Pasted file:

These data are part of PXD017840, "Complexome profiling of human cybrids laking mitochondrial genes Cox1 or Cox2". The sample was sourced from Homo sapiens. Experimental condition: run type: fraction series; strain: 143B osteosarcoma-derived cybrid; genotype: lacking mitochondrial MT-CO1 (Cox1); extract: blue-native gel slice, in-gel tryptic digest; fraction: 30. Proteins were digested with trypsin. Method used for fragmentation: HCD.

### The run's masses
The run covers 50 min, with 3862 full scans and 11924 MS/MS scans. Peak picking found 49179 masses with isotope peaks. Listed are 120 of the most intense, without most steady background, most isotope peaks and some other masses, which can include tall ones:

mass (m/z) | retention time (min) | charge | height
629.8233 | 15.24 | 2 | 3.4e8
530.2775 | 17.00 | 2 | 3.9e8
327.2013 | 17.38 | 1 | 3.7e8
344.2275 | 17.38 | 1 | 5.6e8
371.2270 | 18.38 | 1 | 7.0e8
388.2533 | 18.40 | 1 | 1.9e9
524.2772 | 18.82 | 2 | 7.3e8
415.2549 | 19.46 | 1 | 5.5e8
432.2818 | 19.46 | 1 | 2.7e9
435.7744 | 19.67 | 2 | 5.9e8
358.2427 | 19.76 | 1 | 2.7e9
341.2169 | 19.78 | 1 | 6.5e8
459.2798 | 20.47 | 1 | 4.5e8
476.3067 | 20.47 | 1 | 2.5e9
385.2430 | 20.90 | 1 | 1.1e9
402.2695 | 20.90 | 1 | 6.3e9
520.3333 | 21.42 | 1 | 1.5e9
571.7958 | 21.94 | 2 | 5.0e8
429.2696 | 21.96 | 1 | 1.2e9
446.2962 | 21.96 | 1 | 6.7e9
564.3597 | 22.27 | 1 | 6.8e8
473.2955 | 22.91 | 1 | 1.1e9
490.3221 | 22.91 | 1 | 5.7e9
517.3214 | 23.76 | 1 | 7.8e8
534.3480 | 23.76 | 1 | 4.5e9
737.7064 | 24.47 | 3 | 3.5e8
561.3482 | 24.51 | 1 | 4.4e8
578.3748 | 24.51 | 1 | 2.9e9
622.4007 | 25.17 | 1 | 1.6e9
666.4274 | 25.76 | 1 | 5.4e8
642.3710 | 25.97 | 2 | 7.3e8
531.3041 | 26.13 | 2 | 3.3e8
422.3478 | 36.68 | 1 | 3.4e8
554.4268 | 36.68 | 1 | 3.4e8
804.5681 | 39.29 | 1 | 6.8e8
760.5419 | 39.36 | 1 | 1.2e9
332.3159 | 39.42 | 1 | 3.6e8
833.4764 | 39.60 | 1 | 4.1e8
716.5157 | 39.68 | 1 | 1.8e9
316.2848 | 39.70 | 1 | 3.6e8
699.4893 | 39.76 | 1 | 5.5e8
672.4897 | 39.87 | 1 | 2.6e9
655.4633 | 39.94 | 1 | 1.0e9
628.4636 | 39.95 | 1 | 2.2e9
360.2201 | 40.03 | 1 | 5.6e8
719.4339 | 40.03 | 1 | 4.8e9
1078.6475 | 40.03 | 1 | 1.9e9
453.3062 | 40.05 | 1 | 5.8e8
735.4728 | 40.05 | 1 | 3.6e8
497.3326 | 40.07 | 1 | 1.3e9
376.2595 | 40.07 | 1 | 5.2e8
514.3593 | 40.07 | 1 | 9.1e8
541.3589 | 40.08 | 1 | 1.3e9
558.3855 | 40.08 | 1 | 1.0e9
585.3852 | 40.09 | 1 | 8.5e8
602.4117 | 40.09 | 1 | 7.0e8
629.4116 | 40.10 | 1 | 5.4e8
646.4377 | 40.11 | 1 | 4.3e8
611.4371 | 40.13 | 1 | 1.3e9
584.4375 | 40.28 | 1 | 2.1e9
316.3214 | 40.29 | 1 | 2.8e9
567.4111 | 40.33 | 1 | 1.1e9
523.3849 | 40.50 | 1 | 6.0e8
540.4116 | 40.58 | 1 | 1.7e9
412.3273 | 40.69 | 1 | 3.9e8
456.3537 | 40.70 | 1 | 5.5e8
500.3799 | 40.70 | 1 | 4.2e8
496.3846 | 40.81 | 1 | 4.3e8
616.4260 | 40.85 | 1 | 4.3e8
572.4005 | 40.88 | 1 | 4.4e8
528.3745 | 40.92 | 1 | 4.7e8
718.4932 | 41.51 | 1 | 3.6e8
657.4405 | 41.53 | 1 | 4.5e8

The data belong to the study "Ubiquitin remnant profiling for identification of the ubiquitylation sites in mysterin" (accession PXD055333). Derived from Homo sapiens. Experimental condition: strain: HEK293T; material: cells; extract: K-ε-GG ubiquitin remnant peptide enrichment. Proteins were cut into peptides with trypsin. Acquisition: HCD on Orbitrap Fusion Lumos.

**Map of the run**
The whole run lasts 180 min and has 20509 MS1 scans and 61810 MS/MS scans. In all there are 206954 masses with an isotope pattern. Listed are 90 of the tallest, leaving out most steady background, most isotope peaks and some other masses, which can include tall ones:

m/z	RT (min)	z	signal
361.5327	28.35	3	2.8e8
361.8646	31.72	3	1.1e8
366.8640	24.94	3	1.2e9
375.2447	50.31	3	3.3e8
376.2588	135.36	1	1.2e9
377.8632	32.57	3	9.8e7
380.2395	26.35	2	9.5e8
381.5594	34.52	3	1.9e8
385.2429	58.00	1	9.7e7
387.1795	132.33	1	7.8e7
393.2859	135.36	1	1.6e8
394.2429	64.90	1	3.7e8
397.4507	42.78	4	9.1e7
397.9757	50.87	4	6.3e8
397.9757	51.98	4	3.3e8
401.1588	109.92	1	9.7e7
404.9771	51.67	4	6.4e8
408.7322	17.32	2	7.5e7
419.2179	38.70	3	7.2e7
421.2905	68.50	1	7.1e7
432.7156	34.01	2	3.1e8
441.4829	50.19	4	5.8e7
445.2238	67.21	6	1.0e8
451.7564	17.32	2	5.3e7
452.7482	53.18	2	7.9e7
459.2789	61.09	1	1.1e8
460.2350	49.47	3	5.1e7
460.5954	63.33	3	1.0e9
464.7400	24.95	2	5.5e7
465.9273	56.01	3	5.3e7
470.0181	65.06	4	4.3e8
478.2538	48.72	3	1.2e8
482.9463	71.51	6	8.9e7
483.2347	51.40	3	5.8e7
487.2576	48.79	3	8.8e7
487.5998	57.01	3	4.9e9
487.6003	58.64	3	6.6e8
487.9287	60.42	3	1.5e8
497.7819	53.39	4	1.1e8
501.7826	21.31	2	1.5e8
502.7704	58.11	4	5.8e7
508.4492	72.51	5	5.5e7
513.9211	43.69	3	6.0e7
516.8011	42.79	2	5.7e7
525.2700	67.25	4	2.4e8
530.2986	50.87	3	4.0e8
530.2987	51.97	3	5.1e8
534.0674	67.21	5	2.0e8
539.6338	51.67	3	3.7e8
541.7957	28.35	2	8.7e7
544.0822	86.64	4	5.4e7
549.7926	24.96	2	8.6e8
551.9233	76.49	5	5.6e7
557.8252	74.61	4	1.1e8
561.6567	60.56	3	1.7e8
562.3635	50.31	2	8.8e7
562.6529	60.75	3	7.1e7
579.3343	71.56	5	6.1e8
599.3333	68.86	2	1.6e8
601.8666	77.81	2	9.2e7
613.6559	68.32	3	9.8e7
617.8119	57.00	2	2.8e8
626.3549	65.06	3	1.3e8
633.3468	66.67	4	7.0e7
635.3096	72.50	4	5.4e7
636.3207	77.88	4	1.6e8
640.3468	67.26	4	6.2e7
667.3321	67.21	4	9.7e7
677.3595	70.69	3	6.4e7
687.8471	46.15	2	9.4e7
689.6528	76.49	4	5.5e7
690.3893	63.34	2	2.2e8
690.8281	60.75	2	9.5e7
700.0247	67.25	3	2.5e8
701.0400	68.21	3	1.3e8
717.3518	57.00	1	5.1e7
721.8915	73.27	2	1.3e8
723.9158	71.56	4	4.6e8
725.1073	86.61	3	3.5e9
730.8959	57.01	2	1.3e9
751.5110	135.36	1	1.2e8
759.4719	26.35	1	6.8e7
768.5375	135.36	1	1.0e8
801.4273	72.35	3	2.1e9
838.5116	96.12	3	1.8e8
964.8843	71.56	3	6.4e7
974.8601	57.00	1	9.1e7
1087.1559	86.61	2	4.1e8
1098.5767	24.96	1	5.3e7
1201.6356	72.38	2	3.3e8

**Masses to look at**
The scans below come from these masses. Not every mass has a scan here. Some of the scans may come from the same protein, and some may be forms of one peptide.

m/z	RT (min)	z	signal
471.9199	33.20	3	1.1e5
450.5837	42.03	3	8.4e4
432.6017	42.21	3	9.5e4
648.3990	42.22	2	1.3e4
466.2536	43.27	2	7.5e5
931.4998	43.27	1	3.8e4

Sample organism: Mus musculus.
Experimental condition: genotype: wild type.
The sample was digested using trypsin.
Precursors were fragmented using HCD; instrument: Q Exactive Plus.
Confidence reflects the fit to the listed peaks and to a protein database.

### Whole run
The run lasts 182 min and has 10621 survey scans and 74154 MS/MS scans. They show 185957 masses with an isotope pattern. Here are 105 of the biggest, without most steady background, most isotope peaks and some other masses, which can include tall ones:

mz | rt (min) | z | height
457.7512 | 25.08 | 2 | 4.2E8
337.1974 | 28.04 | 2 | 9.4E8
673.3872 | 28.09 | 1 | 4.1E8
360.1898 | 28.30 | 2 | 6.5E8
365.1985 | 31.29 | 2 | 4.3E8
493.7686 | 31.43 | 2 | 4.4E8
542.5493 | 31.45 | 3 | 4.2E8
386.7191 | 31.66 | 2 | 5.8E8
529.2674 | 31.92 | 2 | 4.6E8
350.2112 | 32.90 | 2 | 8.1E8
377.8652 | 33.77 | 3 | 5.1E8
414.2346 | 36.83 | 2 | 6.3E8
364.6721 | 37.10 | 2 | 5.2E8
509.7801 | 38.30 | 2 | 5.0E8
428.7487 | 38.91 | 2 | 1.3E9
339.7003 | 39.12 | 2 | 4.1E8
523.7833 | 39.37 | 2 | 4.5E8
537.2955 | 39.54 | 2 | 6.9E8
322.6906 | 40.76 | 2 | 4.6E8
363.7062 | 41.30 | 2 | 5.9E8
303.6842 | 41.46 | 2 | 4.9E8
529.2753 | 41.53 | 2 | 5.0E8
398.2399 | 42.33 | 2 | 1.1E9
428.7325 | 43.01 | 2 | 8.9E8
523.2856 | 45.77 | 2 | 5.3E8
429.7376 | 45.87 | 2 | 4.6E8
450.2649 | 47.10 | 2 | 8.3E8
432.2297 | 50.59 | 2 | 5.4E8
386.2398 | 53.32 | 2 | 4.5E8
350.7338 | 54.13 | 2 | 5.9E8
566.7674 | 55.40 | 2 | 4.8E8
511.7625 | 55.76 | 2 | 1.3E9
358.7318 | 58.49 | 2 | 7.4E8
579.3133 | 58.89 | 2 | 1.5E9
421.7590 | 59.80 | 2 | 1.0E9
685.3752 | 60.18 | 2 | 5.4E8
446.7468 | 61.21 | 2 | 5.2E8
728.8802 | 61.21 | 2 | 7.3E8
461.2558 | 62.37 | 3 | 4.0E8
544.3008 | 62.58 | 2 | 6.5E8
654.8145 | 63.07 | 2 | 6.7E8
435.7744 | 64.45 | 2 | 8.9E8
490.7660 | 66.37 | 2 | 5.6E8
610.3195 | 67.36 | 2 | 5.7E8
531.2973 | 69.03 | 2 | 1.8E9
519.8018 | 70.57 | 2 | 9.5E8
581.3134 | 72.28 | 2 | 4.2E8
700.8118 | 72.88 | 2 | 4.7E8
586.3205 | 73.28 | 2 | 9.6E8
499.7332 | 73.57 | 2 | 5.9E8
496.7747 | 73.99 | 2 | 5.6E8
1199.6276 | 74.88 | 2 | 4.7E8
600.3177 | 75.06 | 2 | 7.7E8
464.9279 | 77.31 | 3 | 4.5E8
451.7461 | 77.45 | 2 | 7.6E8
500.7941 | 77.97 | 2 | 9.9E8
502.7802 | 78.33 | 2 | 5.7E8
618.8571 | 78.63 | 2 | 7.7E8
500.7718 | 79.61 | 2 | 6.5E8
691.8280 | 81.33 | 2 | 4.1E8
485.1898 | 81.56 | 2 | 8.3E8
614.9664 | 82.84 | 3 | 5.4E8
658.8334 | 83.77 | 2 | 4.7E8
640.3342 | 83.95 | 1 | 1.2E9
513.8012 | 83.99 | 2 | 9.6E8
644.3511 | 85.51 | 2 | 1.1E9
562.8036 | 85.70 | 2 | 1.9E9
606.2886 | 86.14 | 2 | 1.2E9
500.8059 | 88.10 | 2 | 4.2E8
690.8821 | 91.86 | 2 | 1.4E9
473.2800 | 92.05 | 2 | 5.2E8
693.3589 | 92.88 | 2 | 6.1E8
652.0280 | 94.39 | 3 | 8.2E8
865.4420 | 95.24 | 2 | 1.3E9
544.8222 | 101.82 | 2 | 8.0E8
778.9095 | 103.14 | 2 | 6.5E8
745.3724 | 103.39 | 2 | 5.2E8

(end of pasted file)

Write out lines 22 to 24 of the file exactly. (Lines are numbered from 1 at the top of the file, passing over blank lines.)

571.7958 | 21.94 | 2 | 5.0e8
429.2696 | 21.96 | 1 | 1.2e9
446.2962 | 21.96 | 1 | 6.7e9